More than any other foreign language film before it, Amour seems a sure-thing for winning the Oscar® for Best Foreign Language Picture of 2012. The year began with the Palme d’Or at Cannes where the film had its world premiere. It topped many critics’ award lists before winning the Foreign Language Award at the Golden Globes. It is even nominated for Best Picture in the Oscars®. I cannot remember the last time a foreign film crossed over into that category. Beyond the film’s accolades, director Michael Haneke has gained a reputation as one of the more important filmmakers working today. With every new film, the Austrian director has only ever upped his game. Amour is no less an example of his skill as an auteur. From his decisions in casting the lead roles to his efficient use of dialogue, Haneke has an awe-inducing ability to maximize the art of cinema to serve his end. Amour dwells on an elderly couple’s love as the wife debilitates from a stroke. The brilliance of the film lies in how Haneke takes such a simple premise to illuminate the viewer’s relationship with aging, and, in effect, living itself. The director, also the sole screenwriter, makes it clear that his film will be as much about death as it is about life when he opens the movie with the discovery of the body of Anne (Emmanuelle Riva) laid out on her bed, surrounded by decaying flowers. He implicates the viewer by next introducing she and her husband Georges (Jean-Louis Trintignant) as part of a crowd in a theater staring right through the screen, as a mirror of the cinema audience. In the crowd, people murmur (living) and cough (dying). An announcer warns members of the crowd to shut off mobile devices. After more murmurs and coughs, they applaud before the film cuts to the next scene: a ride home on the metro, where we get a closer look at the elderly couple but still at a distance and among people. The camera maintains a distance to show these are people among people. Anne and Georges are only faces in the sea of coughs and chatter. They are among us, yet they also are us. They are alive and near death. Life goes on, despite it slowing down for them. And, the film implies more subtly, we will all reach that state at some point, as well. As grim as it might seem, Amour spends much of its time reminding the viewer of his or her own mortality while humanizing this caring couple. Besides the initial establishing scenes in the concert hall and train, the couple is only ever presented in what will be Anne’s tomb: the couple’s culturally overflowing Paris apartment. They were musicians and teachers at some point before the events depicted in the film. A grand piano sits at the center of giant library, played only by a ghost at one point in the film. Paintings, CDs and books they have accumulated over their long lives together loom over their existence as the occupy their last few days on earth with mostly mundane things. Their kitchen is tiny by comparison, and it is here where Anne suffers her first stroke. Time seems to stop for her as Georges tries to get her attention, but she does not respond. When she comes back to awareness, she carries on as if nothing has happened. When Georges tries to explain what happened, Anne has no memory of the event. A frozen moment presents itself as the first shift toward the abyss. Haneke wastes no opportunity to present other frozen moments as eternity, such as Anne’s sudden desire to look at photo album and a beautiful and an exquisite, soundless montage of the paintings, some in detail, in Anne and Georges’ apartment. But the real game-changing moment, a sudden shift in awareness Haneke so skillfully plays with in his films, arrives during a conversation between the couple. There’s an exchange between the two about 45 minutes into the film. It’s a conversation loaded with speculation, what would to do for our loved one should something happen, such as the stroke Anne had so suddenly suffered. Every couple has imagined the thought whether aloud or in private contemplation. Up until this moment in the film this angle of perception did not come up. They were a couple who did things together. They were a unit, a team who will get through Anne’s ailment together. They had similar tastes and interests that buoyed their many years of marriage. If they could not beat this thing together, they would deal with it together. He offers his view: “Put yourself in my shoes. Haven’t you ever thought it could happen to me, too?” “Sure,” she responds, and here arrives Haneke’s signature twist of perception: “But imagination and reality have little in common.” Thus, the great, unbreachable gulf arrives between the couple. As Anne deteriorates, they begin to more clearly lose their bond and unified place in time together. It happens in humbling and humiliating circumstances. As a nurse goes through the motions of changing Anne’s diaper, dictating directions to Georges. Anne’s mortified face speaks volumes. Haneke presents scenes like these with no sentimentality, and Riva dives in with him, giving a brave, self-deprecating performance that captures an awareness of the gradual suffering of a helpless, aged person that feels not only heart-rending to watch but uncomfortable (she has also been singled out for a Best Actress Oscar®). Discomfort is also part of Haneke’s aesthetic. He sets up one of these with a visit from a successful former student of the couple (pianist Alexandre Tharaud playing a version of himself). Though the student shows empathy to see his teacher with a useless hook of a right hand, he also has a flourishing career with a recording contract and sold out shows. Alexandre’s moment on earth at the height of his career especially hits hard when he sends them a card calling their strength in the face of Anne’s stroke “beautiful and sad.” Anne cannot bear to listen to his CD after that sentimental note. What does anyone know about dying when they have so much life ahead of them? There are many moments such as these to look for, including several featuring their daughter Eva played by the always wonderful Isabelle Huppert. Of course the subject matter is difficult, but Haneke’s anti-sentimentality— also captured magnificently by the two brave leads— offers as much respect to living as it does death. There is a poetic reveal of the intermingling of life, death and love that vividly comes to light throughout Amour, not least of all in the final gesture of love by Georges to his wife. The best poetry is unsentimental and life-affirming. With Amour, Haneke reveals himself as a true poet of cinema. –Hans Morgenstern http://www.youtube.com/watch?v=AD-JzGIhk94 Amour is Rated PG-13 (growing old ain’t pretty, after all), runs 127 min. and is in French with English subtitles. Sony Pictures Classics provided a DVD screener for the purpose of this review. It opens in South Florida at the following theaters on Friday, Jan. 25:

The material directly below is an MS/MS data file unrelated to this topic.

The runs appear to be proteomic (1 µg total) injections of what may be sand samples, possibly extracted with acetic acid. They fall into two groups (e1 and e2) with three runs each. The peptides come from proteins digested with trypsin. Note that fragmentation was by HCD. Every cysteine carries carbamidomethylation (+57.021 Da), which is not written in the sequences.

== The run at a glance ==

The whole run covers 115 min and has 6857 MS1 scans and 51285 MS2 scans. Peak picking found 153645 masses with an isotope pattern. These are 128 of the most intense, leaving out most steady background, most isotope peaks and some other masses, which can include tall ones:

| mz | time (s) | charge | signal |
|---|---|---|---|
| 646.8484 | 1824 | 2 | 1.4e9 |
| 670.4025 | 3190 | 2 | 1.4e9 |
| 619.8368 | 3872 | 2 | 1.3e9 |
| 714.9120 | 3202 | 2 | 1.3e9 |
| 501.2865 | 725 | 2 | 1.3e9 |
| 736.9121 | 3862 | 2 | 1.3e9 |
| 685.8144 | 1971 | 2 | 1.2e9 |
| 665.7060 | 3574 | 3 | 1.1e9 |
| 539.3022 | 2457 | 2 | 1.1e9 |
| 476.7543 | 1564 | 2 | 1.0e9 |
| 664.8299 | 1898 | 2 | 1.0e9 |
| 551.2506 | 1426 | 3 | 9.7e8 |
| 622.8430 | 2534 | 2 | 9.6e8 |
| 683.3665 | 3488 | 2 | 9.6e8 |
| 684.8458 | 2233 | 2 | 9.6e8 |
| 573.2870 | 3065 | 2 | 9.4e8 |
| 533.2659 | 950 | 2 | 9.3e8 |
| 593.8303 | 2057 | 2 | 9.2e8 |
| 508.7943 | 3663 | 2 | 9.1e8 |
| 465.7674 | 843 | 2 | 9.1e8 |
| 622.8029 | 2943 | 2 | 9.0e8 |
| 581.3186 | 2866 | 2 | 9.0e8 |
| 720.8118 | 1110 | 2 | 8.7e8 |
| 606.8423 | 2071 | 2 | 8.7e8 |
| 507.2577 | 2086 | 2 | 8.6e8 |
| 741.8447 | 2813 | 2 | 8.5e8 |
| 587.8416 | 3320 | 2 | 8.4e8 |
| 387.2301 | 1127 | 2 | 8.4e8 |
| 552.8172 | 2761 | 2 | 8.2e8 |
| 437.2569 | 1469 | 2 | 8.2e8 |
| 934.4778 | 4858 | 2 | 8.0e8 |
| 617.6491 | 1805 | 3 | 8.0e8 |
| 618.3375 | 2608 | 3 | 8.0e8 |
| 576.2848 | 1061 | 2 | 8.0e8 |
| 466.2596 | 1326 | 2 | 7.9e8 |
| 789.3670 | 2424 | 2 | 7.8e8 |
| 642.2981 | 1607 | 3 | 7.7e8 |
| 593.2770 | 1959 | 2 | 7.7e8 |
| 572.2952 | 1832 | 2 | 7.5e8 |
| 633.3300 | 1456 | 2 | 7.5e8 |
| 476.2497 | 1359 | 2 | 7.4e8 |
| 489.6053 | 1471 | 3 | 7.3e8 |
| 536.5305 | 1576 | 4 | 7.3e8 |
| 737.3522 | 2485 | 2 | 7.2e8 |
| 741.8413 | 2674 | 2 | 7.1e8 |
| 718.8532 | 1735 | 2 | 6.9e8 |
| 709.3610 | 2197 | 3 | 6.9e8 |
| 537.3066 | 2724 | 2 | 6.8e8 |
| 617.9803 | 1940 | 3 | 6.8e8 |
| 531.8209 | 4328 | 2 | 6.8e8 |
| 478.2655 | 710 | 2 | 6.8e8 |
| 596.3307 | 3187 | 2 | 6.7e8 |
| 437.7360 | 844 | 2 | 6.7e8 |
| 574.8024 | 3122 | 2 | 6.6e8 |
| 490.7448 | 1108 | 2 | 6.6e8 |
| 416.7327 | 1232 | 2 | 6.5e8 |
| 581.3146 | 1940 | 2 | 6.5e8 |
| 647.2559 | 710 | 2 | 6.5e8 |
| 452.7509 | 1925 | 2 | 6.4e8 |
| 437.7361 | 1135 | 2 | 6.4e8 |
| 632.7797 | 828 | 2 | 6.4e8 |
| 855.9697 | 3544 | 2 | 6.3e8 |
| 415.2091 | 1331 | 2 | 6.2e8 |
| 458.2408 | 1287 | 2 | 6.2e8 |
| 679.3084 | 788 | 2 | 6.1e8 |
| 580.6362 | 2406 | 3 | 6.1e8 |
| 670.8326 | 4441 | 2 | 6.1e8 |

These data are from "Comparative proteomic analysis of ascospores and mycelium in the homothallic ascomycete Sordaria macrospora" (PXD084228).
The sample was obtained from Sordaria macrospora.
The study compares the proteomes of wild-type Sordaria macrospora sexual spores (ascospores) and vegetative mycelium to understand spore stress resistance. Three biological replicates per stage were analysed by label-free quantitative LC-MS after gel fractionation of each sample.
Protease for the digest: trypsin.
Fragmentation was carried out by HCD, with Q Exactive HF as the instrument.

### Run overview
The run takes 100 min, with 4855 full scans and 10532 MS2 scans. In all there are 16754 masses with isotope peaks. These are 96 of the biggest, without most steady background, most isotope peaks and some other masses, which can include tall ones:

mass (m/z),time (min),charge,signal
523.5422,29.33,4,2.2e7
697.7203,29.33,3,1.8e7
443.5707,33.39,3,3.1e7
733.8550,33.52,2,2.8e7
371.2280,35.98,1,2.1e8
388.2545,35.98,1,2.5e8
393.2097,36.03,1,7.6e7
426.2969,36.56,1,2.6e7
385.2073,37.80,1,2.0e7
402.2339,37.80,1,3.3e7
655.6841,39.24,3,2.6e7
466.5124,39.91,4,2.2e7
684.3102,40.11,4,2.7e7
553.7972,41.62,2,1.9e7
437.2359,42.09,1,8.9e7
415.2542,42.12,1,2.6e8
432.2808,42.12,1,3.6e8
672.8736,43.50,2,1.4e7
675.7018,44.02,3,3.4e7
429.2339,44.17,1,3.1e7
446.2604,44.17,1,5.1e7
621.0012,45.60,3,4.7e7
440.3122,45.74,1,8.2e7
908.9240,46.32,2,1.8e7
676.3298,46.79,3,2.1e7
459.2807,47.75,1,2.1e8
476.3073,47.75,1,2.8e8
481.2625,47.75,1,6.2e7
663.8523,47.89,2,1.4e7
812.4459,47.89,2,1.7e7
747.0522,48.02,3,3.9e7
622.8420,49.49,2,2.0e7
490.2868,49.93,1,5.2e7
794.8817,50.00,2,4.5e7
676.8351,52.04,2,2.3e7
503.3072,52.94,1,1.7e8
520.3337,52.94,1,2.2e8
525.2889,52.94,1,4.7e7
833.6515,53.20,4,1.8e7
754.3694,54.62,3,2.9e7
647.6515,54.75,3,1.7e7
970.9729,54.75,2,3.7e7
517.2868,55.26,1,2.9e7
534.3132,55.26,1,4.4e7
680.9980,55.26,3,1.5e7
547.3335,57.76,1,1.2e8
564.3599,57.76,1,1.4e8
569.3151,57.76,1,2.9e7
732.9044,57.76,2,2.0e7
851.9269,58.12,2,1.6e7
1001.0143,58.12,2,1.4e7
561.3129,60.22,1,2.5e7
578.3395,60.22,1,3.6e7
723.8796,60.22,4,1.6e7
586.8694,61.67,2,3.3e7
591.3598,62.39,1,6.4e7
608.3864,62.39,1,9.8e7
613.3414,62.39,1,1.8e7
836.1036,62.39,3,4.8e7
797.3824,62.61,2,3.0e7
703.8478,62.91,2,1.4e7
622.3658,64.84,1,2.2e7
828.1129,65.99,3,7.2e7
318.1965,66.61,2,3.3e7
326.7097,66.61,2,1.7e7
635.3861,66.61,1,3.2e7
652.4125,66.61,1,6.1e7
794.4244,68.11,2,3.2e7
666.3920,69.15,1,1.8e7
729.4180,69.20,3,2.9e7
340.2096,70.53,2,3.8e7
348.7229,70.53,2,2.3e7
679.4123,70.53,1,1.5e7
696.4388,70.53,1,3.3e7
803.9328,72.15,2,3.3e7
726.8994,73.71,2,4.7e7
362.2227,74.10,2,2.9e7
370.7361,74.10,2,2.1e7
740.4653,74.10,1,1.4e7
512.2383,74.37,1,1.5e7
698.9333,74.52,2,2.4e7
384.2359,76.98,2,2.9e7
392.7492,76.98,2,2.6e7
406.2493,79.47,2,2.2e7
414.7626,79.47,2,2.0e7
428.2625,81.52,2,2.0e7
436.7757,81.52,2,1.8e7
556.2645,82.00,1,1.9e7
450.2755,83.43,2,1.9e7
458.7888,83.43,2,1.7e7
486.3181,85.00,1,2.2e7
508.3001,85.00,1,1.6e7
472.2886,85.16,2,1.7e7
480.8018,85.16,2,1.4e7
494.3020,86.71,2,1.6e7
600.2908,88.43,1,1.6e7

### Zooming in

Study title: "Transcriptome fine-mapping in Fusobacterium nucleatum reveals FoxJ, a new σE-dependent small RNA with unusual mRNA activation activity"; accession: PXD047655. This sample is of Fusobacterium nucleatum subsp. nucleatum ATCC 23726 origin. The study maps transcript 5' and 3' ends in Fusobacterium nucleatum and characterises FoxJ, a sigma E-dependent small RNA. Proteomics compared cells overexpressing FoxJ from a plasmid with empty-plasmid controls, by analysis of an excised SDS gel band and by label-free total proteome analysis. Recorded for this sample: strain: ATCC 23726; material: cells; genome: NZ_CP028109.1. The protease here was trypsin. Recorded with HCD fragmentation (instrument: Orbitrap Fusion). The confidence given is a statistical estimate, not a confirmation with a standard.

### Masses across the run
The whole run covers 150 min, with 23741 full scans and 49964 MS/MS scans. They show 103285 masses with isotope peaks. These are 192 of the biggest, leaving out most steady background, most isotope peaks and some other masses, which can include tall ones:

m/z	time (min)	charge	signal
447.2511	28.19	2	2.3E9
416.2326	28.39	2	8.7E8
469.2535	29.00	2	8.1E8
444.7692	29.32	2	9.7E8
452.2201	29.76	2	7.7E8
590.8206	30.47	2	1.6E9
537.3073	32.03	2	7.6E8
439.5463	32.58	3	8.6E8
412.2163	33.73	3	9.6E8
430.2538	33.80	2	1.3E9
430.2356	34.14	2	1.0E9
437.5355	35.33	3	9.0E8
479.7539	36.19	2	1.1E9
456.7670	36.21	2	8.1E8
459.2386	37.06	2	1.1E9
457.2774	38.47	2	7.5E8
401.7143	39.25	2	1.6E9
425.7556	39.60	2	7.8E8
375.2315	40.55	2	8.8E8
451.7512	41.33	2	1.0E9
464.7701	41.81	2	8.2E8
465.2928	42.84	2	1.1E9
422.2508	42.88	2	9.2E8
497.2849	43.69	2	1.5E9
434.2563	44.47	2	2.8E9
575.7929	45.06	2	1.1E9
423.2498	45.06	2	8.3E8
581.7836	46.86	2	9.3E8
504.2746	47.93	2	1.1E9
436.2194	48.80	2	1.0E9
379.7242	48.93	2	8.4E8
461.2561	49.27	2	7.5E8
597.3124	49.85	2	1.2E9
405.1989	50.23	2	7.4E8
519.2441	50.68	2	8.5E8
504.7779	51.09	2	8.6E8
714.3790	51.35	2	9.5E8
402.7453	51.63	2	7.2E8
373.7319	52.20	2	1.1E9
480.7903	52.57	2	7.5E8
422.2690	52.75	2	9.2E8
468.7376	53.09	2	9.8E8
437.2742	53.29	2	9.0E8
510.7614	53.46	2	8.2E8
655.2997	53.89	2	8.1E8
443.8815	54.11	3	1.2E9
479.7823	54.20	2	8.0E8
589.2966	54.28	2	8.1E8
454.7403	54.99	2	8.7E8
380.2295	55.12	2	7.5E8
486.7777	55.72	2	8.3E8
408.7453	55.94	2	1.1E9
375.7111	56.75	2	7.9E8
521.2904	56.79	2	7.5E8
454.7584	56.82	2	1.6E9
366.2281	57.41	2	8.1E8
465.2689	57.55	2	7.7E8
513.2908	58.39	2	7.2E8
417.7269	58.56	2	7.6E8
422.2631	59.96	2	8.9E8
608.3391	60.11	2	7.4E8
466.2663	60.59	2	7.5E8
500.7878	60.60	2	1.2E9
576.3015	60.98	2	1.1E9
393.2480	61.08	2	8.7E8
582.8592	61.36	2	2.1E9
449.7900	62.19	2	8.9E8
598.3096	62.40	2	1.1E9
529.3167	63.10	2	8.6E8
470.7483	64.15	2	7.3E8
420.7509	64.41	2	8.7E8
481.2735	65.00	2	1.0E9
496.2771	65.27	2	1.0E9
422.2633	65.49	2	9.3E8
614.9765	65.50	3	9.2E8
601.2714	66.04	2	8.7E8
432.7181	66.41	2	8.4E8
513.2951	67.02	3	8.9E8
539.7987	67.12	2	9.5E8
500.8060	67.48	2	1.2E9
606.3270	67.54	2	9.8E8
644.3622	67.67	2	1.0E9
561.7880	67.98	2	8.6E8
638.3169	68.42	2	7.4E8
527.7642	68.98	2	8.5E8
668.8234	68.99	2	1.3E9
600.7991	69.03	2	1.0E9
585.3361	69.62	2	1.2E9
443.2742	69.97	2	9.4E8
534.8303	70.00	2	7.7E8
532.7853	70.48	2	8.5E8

Up-dates: The indie art house Miami Beach Cinematheque has added Amour to its line-up. It premieres just after Valentine’s Day, Feb. 22. After you’re done celebrating love in all its commercialized glory, go see Amour for your reality check. Visit this hotlink: for ticket information. It later arrives in mainland Miami’s art house, the O Cinema beginning March 1 (click here for ticket information and screening dates).
(Copyright 2013 by Hans Morgenstern. All Rights Reserved. This material may not be published, broadcast, rewritten or redistributed without permission.)